Prominent human rights lawyer Philip Dykes has been elected as the next chairman of the Bar Council following a heated race.
Dykes, along with five other prominent lawyers, ran a high-profile challenge against incumbent chairman Paul Lam. Johannes Chan, Lawrence Lok, Erik Shum and Randy Shek of Dykes’ team, and Kim Rooney of Lam’s team, won seats in the 20-member Council.
The Bar Council governs the Bar Association, an influential professional organisation for barristers in Hong Kong. Usually, an incumbent chair is not challenged when seeking re-election.
Around 1,100 members voted. More than 400 of Hong Kong’s 1,400 practising barristers voted in person while others voted by proxy ballots. Dykes beat Lam by around 100 votes.
Lam congratulated Dykes and the winners: “There are no hard feelings.”
“We are all very impressed by the turnout of this election. I think this election provides a very good opportunity for all members of Bar to express matters of their concern. I am quite sure that after this election, the Bar will become stronger,” he said.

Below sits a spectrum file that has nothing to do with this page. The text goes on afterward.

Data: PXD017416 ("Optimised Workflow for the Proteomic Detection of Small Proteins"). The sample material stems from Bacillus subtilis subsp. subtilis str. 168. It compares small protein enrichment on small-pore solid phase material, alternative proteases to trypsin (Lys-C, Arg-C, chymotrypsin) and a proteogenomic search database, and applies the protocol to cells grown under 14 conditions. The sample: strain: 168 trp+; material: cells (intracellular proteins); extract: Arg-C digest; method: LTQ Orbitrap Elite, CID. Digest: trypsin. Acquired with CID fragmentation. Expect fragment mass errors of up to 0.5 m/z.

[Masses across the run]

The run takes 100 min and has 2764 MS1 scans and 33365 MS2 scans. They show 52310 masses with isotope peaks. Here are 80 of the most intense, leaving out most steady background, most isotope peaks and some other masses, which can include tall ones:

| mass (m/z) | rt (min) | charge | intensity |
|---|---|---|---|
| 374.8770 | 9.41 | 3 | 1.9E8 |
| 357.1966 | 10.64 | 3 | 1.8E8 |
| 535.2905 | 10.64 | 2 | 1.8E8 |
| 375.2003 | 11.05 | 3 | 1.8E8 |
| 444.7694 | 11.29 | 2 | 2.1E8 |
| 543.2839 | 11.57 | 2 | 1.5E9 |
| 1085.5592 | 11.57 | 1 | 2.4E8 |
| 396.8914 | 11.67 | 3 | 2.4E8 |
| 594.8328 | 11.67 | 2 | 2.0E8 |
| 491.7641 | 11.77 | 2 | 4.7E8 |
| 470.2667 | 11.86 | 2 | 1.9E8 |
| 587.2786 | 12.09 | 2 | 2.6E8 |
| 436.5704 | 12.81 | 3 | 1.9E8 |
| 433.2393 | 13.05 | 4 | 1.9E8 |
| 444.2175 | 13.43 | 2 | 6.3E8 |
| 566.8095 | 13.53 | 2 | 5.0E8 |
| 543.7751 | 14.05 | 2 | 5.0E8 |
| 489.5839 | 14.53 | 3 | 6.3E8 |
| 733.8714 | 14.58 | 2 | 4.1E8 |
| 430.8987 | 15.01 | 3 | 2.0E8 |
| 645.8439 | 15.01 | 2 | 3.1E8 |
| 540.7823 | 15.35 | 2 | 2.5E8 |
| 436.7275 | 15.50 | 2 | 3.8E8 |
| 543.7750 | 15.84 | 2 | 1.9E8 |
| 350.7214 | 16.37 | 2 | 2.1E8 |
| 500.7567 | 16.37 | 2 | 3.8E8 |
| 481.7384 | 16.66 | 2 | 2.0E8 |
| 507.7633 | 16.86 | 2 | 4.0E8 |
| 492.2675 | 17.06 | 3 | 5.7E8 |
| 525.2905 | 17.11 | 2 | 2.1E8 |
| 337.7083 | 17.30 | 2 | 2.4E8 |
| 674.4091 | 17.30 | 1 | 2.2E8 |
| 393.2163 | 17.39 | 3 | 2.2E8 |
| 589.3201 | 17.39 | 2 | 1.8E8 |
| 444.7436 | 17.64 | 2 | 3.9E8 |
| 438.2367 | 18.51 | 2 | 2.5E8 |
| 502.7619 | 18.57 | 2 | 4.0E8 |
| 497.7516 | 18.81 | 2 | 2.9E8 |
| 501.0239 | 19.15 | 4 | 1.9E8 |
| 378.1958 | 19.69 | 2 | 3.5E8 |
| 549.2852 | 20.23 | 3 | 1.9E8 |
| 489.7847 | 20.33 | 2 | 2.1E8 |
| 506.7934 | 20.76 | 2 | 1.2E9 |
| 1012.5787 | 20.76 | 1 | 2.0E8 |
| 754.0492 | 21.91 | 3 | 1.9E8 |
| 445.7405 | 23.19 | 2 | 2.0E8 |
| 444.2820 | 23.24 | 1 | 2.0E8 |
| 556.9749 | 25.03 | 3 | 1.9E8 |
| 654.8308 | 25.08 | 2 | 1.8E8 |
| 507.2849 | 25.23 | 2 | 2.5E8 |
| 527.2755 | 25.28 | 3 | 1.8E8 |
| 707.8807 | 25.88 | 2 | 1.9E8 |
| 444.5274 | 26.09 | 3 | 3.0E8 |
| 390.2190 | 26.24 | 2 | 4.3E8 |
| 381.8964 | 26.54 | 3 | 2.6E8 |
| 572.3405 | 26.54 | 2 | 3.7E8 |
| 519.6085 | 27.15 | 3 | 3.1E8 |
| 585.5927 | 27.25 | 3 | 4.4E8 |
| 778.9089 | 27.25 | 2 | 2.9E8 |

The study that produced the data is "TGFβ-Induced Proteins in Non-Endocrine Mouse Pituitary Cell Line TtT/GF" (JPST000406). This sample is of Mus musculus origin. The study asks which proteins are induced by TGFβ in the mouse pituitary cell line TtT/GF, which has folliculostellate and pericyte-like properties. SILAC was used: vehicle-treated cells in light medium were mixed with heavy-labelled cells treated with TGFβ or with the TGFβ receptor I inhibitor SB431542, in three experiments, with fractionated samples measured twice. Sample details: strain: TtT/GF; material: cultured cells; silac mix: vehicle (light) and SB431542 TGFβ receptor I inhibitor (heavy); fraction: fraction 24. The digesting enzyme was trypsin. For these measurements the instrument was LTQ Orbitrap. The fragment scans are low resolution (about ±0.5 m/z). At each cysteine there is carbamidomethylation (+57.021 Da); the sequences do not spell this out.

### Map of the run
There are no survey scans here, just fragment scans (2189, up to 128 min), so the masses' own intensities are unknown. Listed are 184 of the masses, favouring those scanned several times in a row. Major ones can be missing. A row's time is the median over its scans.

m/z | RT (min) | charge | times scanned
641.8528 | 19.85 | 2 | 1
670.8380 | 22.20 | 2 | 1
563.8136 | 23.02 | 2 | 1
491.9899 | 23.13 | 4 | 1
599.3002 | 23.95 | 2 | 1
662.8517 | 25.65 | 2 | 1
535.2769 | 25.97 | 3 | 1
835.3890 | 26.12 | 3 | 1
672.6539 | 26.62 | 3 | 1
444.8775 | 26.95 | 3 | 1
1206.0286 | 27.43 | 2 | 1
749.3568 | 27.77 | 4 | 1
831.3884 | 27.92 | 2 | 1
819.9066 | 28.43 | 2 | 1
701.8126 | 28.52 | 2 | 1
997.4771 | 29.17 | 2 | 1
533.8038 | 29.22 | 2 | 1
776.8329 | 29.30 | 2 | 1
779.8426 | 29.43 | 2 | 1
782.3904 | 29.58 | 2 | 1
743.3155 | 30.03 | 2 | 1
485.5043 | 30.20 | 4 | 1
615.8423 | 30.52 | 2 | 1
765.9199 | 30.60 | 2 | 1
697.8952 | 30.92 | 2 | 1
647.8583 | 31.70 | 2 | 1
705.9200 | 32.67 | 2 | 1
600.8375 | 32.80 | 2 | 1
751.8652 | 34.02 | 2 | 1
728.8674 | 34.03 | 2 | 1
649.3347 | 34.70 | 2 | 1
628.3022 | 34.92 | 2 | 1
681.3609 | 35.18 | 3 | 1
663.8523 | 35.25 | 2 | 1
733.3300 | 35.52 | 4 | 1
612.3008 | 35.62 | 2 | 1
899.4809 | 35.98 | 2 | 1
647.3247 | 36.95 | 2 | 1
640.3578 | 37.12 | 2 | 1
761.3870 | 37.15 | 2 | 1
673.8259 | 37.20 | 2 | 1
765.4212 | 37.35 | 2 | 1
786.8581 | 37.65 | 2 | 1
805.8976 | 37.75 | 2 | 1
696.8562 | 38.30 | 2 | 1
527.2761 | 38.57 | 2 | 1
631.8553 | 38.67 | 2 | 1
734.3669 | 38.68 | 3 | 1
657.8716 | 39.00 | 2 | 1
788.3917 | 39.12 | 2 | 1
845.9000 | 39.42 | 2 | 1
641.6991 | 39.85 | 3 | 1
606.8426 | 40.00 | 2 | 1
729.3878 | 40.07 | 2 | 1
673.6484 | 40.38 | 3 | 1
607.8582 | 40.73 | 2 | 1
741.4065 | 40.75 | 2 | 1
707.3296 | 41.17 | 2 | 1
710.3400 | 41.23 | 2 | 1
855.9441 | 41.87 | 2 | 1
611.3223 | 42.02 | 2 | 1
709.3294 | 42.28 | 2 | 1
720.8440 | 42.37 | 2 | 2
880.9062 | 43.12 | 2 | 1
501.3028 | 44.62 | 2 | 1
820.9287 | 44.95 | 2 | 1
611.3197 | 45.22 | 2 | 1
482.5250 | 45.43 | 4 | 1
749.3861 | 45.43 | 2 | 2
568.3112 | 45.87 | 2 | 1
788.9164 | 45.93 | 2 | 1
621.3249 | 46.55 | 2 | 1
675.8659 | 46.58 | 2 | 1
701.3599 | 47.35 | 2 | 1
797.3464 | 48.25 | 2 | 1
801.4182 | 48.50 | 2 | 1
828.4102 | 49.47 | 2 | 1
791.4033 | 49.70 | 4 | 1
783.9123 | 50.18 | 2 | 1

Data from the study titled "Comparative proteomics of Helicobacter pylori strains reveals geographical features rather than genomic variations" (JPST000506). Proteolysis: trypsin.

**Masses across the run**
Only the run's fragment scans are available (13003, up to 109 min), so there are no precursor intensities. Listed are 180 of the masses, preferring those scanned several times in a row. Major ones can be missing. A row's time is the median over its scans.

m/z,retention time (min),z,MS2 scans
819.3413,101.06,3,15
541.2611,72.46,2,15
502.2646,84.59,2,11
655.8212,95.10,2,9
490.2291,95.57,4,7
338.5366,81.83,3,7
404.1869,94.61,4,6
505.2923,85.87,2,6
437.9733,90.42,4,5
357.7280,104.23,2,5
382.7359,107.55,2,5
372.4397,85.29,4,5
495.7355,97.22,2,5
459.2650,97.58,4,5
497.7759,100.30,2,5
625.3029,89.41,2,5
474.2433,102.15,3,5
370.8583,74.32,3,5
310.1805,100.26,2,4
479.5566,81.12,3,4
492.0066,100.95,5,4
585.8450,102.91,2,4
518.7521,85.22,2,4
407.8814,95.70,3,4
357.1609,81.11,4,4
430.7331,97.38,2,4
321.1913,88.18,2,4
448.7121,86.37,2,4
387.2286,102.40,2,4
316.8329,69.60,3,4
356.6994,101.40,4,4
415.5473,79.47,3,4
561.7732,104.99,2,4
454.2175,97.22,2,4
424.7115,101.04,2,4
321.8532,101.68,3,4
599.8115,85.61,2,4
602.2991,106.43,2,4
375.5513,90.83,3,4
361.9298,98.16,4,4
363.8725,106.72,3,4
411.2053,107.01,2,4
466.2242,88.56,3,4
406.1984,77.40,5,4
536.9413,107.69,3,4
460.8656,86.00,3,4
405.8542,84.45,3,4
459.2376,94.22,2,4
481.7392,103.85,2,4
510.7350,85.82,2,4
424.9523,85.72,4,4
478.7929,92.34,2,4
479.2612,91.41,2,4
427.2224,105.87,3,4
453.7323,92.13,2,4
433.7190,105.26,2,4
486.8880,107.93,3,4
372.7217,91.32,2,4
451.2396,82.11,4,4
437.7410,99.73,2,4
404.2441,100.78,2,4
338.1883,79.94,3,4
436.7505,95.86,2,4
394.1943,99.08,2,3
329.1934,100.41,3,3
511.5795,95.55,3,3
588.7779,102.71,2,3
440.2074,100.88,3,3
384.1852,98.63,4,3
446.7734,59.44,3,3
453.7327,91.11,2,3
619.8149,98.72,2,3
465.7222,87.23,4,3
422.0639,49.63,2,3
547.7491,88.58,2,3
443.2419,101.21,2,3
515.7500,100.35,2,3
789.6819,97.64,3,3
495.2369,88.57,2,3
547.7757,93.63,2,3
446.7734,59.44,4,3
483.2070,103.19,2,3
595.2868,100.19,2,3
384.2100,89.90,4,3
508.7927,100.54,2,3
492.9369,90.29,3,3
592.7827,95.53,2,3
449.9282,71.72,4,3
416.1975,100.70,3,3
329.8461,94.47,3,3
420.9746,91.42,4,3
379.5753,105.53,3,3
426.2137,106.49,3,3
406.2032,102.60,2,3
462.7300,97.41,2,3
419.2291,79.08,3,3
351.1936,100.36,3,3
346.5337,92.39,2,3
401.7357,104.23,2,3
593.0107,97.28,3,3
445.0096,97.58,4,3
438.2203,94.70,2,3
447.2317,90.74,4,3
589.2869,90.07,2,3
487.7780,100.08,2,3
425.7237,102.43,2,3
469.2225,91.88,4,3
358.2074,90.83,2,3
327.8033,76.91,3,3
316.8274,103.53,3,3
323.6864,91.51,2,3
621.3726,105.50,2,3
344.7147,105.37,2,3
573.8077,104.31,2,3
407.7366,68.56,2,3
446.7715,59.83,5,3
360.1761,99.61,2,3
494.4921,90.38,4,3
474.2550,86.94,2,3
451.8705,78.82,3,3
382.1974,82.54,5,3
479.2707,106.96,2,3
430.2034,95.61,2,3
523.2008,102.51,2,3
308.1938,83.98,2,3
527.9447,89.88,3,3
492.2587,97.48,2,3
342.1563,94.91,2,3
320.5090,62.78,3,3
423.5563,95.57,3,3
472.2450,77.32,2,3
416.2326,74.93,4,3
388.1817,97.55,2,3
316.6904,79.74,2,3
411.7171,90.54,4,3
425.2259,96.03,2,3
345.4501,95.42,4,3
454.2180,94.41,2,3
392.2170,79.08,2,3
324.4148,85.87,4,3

Dykes said he also believed the Bar will become stronger: “Because differences have been identified, and they will be addressed by the forthcoming Bar Council. As it were, the members had an opportunity to get things off their chests.”
Voting began at around 6pm, as long lines formed in the lobby of Hutchison House in Central. Dykes joked that his top priority after the election was to see if the procedures could be simplified.
Dykes previously headed the Council in 2005 and 2006. His election platform announced by his team earlier this month pledged more assistance for junior lawyers and reforms to the legal aid scheme.
Dykes and his team have also been outspoken on the controversial joint checkpoint arrangement for the Express Rail Link, which involves enforcing mainland laws in part of the West Kowloon terminal when it opens later this year.
Asked about relationship with Beijing, Dykes said: “Why should it be worse than before? I am a likeable man, a likeable chap. I don’t see any reason for assuming a deterioration in relationships with mainland organisations.”
“There’s nothing remotely political about me. I am not a member of a political party, I have no aspirations in political posts. In fact I am disqualified by my nationality from having high posts in the Hong Kong SAR government.”